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The LJC Code Share - Decisions, Decisions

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Decisions, Decisions

October's Theme is
Making Decisions

Programmers who remember to consider the business impact of their decisions are worth their weight in gold. Steve McConnel
Code Complete 2 (http://www.meetup.com/Londonjavacommunity/events/mhtml:%7BCC2EED15-4DA8-4A53-8B53-E3EED5C6CFA8%7Dmid:/00017004/!x-usc:http:/www.cc2e.com/)

When writing code it is the decisions that we make that really matter. What we type is secondary, the result of those decisions. When reading code what we are really interested in is seeing what decisions were made. What choices were made? Were they the right choices?

Each module is then designed to hide such a decision from the others. Since, in most cases, design decisions transcend time of execution, modules will not correspond to steps in the processing. David Parnas
On the Criteria To Be Used in Decomposing Systems into Modules (http://www.meetup.com/Londonjavacommunity/events/mhtml:%7BCC2EED15-4DA8-4A53-8B53-E3EED5C6CFA8%7Dmid:/00017004/!x-usc:http:/sunnyday.mit.edu/16.355/parnas-criteria.html)

Sometimes the author will want to hide their decisions from us. This is the goal of encapsulation in Object Oriented design. This can make the code harder to read, but can also make it more interesting. When reading the code we are like detectives who can see the means but must work to uncover the motive.

Fixing bugs is only important when the value of having the bug fixed exceeds the cost of the fixing it. Joel Spolsky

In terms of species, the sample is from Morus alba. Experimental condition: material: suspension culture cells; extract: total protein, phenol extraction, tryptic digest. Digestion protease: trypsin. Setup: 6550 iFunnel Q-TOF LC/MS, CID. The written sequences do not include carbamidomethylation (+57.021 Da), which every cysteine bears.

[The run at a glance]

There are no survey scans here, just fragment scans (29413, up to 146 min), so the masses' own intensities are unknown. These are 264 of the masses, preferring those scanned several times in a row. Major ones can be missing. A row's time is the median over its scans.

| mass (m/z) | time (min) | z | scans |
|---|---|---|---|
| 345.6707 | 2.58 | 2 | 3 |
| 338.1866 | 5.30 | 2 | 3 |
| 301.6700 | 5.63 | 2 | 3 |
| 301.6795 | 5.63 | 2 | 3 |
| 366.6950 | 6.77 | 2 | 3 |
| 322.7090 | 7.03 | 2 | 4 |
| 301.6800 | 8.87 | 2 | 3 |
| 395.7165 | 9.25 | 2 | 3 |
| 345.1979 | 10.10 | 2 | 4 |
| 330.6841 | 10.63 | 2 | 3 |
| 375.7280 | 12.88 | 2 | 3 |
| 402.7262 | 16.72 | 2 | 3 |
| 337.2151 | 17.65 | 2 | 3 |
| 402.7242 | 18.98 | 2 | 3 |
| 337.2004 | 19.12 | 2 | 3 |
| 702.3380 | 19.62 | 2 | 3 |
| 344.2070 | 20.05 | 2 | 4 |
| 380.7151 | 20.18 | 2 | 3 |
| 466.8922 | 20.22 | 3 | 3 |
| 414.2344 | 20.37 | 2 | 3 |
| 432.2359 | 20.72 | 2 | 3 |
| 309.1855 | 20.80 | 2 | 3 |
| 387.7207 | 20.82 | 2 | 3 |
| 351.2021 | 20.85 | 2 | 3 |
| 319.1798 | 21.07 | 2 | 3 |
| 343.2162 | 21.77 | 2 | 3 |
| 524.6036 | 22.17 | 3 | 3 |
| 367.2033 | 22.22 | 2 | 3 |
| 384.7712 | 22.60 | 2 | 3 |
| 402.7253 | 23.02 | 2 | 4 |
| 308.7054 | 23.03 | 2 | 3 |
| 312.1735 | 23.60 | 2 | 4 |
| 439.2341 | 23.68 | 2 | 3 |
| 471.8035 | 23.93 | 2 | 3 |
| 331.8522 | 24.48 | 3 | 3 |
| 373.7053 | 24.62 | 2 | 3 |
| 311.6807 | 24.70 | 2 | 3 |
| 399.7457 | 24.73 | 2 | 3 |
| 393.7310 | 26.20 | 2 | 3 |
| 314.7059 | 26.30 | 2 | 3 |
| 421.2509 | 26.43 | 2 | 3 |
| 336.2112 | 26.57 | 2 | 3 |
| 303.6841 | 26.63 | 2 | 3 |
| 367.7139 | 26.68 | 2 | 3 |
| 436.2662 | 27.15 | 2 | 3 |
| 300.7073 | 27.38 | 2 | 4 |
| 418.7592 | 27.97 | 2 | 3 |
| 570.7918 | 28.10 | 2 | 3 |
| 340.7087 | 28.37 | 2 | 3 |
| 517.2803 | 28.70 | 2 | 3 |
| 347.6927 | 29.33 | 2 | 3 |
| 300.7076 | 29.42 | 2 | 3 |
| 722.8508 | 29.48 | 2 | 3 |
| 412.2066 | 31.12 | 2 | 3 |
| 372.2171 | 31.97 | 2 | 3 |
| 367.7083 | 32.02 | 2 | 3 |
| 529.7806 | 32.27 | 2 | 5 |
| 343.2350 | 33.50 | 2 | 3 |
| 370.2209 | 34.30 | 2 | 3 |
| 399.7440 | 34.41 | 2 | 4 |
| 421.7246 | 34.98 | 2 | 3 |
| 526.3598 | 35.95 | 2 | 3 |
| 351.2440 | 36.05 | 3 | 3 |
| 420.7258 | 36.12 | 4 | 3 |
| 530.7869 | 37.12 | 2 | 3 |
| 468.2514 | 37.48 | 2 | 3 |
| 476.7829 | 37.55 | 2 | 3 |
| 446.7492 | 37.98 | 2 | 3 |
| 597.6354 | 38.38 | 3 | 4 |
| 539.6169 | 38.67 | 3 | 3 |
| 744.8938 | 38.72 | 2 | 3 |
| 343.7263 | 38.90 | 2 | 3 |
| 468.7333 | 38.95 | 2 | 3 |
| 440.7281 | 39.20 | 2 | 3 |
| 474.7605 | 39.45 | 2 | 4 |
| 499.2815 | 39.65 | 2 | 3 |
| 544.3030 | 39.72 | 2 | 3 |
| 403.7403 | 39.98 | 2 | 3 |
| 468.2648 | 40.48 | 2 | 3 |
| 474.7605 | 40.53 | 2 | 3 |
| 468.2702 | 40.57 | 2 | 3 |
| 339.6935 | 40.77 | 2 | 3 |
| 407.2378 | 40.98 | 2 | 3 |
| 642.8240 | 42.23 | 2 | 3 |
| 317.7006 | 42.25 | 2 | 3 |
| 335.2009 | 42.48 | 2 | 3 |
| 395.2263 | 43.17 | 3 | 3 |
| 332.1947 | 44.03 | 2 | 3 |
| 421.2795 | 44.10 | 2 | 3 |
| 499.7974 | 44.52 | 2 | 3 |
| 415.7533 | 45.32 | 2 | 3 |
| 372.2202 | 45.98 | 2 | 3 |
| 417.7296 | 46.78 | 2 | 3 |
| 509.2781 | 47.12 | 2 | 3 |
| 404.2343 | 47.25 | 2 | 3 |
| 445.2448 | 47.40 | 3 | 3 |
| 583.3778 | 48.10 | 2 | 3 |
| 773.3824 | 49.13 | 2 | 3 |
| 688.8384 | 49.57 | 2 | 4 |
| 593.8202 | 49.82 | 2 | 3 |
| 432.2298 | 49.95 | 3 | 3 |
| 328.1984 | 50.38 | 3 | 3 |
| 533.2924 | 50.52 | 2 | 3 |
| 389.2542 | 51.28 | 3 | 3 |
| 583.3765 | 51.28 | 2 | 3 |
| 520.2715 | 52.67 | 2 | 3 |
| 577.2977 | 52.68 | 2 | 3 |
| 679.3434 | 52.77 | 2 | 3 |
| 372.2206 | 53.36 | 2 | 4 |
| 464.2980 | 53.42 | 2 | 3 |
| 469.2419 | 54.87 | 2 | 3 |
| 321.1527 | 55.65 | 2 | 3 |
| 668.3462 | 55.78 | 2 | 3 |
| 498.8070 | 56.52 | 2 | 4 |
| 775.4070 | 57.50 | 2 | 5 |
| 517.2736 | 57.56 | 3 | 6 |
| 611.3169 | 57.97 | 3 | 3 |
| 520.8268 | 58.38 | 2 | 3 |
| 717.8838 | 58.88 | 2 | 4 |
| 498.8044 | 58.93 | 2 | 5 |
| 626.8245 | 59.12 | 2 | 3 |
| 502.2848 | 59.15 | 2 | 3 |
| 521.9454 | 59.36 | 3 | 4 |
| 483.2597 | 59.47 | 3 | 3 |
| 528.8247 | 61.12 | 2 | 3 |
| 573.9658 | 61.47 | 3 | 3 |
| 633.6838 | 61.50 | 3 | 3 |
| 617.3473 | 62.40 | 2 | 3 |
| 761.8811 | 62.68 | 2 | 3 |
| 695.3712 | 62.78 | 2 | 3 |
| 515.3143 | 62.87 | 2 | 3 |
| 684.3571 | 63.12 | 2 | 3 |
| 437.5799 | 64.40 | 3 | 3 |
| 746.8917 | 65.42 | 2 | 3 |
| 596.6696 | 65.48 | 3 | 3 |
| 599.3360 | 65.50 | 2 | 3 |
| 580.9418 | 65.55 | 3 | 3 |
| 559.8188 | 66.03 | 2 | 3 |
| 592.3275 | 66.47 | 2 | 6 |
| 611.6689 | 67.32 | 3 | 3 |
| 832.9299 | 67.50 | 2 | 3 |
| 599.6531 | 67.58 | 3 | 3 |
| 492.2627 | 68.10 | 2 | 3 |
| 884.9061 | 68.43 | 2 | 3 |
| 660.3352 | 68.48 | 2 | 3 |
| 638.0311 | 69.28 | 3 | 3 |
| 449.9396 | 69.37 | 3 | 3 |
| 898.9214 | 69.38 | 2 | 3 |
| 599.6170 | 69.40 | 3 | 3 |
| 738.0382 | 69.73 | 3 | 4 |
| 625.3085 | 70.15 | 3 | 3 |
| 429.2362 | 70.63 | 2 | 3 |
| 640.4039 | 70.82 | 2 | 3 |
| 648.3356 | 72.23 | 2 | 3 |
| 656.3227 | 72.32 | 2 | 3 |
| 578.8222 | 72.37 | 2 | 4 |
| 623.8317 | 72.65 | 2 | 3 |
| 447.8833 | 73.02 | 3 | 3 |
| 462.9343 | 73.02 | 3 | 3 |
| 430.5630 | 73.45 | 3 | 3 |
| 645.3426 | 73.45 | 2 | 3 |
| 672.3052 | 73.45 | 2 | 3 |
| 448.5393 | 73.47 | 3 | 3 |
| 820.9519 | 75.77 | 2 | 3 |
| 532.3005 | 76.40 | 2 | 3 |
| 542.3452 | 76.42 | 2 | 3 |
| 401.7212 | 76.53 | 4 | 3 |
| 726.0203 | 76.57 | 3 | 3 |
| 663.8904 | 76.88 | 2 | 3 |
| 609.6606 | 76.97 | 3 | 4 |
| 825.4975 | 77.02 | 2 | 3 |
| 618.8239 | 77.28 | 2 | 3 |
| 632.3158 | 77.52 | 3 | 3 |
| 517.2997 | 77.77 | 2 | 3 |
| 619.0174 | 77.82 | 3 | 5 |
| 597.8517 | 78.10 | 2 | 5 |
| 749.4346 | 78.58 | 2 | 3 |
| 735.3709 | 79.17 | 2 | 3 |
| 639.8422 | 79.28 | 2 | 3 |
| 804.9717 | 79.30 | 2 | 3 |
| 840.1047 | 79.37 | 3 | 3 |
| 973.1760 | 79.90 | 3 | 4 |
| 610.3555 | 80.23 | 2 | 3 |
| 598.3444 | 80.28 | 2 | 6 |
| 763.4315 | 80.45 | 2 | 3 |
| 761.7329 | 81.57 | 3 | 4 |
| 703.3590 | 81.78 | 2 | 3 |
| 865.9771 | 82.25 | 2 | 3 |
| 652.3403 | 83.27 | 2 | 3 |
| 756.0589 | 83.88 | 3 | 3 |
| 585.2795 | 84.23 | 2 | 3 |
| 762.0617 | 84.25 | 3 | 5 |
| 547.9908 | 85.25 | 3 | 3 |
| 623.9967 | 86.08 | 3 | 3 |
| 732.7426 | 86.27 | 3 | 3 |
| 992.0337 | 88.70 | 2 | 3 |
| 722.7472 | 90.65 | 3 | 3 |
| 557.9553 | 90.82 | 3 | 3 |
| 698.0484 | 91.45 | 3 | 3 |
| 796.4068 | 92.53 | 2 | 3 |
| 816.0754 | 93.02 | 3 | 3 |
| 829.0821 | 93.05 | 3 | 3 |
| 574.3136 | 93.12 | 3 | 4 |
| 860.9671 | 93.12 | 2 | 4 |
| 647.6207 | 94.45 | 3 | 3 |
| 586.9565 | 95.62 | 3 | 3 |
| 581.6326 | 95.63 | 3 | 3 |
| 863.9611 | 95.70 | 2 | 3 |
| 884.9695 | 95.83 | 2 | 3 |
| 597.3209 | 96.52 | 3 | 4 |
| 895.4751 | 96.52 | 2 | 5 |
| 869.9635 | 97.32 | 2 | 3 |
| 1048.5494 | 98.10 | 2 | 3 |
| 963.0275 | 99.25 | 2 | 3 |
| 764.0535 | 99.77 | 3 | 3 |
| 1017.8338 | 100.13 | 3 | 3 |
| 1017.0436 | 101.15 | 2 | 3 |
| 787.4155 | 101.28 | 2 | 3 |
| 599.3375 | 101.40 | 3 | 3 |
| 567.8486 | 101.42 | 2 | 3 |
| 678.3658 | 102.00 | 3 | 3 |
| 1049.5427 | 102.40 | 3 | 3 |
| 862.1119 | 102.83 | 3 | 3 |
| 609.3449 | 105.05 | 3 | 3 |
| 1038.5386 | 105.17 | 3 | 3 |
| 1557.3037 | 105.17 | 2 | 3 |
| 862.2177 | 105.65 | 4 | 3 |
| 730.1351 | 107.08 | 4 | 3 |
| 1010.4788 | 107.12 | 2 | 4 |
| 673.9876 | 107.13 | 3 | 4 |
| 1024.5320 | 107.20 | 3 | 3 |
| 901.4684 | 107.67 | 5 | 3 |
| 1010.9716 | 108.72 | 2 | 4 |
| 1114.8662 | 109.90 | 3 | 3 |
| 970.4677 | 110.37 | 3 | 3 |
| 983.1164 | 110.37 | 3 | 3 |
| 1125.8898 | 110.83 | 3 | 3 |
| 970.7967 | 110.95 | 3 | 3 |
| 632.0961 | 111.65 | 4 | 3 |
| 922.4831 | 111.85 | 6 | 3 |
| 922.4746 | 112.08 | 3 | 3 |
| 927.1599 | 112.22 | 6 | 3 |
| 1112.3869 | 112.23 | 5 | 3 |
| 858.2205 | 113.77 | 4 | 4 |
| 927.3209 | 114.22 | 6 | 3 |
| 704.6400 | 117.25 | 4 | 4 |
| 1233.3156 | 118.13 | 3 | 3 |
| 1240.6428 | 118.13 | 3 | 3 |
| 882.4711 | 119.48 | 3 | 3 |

Hard-assed Bug Fixin' (http://www.meetup.com/Londonjavacommunity/events/mhtml:%7BCC2EED15-4DA8-4A53-8B53-E3EED5C6CFA8%7Dmid:/00017004/!x-usc:http:/www.joelonsoftware.com/articles/fog0000000014.html)

In the hard commercial world the hardest decisions are about what we won't do. The economic reality is that resources are scarce. How can we tell the difference between avoiding wasteful gold plating and accruing technical debt for which we will pay dearly in the long term? I hope you decide to join us on Wednesday 12th October. We've taken on board the advice from last month and hope to keep making it better.

October's Coding Challenge is
21 Lines of Python

One of the key decisions we take when starting is a project is choosing the programming language. Surprisingly, many developers never choose to make this decision. Instead they just use the same one every time. To help us consider the consequences of our language choice we're gong to look at a spelling corrector written in just 21 lines of python. (http://norvig.com/spell-correct.html)

import re, collections def words(text): return re.findall('[a-z]+', text.lower()) def train(features): model = collections.defaultdict(lambda: 1) for f in features: model[f] += 1 return model NWORDS = train(words(file('big.txt').read())) alphabet = 'abcdefghijklmnopqrstuvwxyz' def edits1(word): splits = [(word[:i], word[i:]) for i in range(len(word) + 1)] deletes = [a + b[1:] for a, b in splits if b] transposes = [a + b[1] + b[0] + b[2:] for a, b in splits if len(b)>1] replaces = [a + c + b[1:] for a, b in splits for c in alphabet if b] inserts = [a + c + b for a, b in splits for c in alphabet] return set(deletes + transposes + replaces + inserts) def known_edits2(word): return set(e2 for e1 in edits1(word) for e2 in edits1(e1) if e2 in NWORDS) def known(words): return set(w for w in words if w in NWORDS) def correct(word): candidates = known([word]) or known(edits1(word)) or known_edits2(word) or [word] return max(candidates, key=NWORDS.get)

The code defines the function correct, which takes a word as input and returns a likely correction of that word. For example:

>>> correct('speling') 'spelling' >>> correct('korrecter') 'corrector' How many lines are needed to achieve the same in Java? We'd like to see as many versions in as many languages as possible, so that we can look at the differences. Does another language make it smaller, faster, more memory efficient or easier to comprehend? If you'd like to submit a translation please have it with us by Friday 9th October.